The Renaissance by Walter Pater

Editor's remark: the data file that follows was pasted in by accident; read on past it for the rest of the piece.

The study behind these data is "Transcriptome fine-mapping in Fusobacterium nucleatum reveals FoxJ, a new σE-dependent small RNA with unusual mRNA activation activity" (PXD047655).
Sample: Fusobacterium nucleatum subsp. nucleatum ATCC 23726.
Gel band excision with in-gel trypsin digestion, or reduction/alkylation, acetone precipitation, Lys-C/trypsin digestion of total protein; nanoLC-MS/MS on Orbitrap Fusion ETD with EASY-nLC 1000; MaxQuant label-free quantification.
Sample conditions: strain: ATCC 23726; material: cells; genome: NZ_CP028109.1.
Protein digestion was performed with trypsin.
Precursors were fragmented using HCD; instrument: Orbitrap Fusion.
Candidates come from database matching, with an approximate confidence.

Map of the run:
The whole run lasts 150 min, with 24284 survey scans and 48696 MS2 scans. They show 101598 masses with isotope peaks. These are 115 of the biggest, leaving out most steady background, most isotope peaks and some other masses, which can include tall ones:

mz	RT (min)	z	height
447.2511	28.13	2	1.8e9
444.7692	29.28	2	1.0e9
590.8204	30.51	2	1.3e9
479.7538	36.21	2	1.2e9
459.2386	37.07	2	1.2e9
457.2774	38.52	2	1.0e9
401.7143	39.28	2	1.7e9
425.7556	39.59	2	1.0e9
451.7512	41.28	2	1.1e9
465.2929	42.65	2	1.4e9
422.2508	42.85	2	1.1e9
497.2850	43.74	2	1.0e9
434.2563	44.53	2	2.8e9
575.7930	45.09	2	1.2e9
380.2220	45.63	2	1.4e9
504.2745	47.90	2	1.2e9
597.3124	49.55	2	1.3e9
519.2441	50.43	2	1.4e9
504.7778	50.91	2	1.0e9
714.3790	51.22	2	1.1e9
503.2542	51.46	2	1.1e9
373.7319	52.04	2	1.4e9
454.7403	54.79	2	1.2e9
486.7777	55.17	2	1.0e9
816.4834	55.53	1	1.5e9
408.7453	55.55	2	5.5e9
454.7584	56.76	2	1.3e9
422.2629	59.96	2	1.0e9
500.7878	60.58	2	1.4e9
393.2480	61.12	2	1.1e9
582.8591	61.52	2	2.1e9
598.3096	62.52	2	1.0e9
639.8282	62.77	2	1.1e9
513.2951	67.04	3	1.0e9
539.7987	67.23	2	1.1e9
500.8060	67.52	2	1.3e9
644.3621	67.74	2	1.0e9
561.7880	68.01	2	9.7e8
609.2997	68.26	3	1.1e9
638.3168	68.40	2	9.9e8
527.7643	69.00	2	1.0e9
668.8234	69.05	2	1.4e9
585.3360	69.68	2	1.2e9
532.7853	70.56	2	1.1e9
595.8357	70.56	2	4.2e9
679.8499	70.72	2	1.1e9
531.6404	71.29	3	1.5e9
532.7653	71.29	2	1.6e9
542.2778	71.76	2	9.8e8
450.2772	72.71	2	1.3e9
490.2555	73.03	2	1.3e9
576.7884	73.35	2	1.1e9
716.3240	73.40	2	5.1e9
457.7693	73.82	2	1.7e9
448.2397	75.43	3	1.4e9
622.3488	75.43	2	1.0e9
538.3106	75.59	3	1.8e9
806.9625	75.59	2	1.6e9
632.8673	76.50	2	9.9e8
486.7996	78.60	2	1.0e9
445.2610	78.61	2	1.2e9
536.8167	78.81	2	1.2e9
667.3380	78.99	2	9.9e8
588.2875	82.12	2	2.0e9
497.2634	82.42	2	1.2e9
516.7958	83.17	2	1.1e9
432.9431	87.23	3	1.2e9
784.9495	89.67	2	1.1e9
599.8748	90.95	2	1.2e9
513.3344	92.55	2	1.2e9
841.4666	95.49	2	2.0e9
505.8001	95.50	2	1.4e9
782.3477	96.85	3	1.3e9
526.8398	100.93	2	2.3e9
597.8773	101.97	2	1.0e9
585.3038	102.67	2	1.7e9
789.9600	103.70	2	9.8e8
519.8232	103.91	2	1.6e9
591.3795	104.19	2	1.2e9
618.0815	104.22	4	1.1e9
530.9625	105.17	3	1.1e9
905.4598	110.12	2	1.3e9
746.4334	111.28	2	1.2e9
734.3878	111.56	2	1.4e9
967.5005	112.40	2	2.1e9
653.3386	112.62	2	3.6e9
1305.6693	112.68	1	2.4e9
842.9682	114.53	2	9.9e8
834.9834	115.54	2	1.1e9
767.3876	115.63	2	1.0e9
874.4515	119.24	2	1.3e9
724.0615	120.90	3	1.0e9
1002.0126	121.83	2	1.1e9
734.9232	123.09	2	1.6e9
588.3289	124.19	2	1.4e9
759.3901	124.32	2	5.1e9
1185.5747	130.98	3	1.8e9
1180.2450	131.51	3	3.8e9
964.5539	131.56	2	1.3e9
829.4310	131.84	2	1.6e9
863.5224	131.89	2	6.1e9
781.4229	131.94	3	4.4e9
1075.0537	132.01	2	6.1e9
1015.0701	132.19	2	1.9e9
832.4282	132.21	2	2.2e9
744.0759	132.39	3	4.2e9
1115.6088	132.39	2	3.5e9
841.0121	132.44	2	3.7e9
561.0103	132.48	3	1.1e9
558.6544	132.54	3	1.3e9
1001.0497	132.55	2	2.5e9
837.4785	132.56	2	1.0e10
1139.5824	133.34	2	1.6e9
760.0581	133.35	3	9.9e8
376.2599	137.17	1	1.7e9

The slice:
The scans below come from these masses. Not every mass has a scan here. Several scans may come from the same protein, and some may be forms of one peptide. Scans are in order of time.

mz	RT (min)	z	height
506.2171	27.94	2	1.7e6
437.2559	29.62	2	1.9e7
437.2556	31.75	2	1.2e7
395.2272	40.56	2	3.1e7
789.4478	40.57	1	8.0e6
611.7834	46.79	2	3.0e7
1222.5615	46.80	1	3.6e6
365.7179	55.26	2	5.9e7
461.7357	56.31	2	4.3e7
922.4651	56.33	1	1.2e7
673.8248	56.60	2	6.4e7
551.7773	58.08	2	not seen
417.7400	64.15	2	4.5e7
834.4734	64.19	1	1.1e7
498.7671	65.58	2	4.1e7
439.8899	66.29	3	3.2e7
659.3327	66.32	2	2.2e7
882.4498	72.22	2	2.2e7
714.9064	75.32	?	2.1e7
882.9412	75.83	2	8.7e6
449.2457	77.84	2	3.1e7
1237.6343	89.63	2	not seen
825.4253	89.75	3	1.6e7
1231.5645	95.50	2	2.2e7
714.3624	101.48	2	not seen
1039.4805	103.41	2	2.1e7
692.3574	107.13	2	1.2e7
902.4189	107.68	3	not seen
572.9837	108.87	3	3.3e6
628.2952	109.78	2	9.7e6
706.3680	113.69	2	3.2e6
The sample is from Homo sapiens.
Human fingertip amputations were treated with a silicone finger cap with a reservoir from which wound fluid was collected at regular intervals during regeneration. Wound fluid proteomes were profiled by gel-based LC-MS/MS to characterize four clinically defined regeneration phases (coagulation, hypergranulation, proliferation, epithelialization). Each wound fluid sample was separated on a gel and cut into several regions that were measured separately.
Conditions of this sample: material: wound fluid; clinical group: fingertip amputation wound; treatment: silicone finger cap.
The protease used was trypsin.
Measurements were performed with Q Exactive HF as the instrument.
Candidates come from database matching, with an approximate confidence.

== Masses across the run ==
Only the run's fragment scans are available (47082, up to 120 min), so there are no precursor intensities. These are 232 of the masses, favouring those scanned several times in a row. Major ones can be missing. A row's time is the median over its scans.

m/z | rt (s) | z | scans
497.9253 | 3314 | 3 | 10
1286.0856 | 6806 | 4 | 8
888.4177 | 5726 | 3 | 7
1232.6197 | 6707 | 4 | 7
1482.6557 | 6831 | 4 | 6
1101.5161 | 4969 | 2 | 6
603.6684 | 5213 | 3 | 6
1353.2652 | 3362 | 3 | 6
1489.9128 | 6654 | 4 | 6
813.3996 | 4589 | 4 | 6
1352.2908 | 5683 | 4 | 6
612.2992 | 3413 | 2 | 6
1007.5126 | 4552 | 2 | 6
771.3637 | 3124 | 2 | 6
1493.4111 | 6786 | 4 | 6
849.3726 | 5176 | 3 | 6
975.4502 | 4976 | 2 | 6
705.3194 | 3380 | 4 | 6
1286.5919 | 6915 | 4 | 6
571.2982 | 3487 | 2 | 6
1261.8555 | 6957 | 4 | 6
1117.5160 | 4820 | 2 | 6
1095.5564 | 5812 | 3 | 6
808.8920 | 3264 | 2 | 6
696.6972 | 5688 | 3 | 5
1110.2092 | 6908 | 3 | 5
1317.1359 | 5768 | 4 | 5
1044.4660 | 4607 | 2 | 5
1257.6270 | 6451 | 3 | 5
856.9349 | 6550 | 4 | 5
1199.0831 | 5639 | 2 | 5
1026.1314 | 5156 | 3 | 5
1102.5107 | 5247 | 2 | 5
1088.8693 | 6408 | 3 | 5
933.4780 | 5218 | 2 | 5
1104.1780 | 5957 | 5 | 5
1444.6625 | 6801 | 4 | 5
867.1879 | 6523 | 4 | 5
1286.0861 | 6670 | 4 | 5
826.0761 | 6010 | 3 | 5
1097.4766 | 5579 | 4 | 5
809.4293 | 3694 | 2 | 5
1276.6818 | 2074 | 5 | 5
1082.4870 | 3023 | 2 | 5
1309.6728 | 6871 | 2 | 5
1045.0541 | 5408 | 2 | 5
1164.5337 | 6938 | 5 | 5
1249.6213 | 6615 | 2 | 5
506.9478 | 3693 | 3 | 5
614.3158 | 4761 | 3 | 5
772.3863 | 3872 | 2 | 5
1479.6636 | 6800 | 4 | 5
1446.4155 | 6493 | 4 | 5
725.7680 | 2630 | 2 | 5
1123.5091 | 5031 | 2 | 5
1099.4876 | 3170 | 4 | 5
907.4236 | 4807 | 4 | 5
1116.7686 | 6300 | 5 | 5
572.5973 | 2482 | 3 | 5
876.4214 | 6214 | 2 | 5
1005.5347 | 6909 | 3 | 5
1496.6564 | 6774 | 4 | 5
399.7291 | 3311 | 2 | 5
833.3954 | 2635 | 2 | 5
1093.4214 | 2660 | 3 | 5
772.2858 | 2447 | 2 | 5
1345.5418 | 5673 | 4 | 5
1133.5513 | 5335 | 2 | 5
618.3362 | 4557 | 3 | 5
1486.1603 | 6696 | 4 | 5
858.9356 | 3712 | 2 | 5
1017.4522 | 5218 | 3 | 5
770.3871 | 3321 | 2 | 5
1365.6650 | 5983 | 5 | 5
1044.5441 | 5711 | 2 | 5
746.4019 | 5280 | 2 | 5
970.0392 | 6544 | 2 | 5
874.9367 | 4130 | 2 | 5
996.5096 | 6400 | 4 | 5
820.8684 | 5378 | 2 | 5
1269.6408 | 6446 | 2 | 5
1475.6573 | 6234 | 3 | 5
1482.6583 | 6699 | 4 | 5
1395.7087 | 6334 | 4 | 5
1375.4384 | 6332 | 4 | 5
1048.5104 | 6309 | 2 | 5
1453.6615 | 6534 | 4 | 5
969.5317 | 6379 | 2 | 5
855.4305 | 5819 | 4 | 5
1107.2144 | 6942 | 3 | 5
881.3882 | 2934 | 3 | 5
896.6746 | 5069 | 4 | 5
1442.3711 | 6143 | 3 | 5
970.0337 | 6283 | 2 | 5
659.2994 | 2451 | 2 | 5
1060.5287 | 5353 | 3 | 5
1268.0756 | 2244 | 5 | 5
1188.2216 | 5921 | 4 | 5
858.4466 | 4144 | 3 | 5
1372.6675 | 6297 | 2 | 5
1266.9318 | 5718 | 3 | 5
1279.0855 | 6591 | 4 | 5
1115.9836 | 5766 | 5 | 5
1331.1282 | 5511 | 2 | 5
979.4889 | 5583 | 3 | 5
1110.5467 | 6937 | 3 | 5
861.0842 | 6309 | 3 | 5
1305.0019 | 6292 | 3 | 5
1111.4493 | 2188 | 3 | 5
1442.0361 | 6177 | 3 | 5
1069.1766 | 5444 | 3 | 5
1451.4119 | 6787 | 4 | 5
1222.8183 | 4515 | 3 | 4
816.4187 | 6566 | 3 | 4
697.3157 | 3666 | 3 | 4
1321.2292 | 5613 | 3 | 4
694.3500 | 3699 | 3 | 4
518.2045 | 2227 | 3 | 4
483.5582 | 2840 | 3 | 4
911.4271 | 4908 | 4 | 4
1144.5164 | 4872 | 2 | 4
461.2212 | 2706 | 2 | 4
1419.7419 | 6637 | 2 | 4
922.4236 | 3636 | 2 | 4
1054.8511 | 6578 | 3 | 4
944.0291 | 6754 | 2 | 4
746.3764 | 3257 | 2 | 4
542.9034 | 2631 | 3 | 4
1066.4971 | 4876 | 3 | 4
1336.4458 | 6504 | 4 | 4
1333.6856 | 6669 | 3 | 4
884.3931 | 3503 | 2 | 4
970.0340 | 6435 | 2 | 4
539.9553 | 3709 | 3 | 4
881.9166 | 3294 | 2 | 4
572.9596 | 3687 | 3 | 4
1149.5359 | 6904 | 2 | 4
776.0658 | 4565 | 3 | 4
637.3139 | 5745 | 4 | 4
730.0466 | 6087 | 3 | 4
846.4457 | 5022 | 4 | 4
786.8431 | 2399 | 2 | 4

Pater's graceful essays discuss the achievements of Botticelli, Leonardo, Michelangelo, and other artists. Included is his celebrated discussion of the Mona Lisa in a study of Da Vinci. This book concludes with an uncompromising advocacy of hedonism, urging readers to experience life as fully as possible. His cry of "art for art's sake" became the manifesto of the Aesthetic Movement, and his assessments of Renaissance art have influenced generations of readers. Oscar Wilde called this collection of essays the "holy writ of beauty."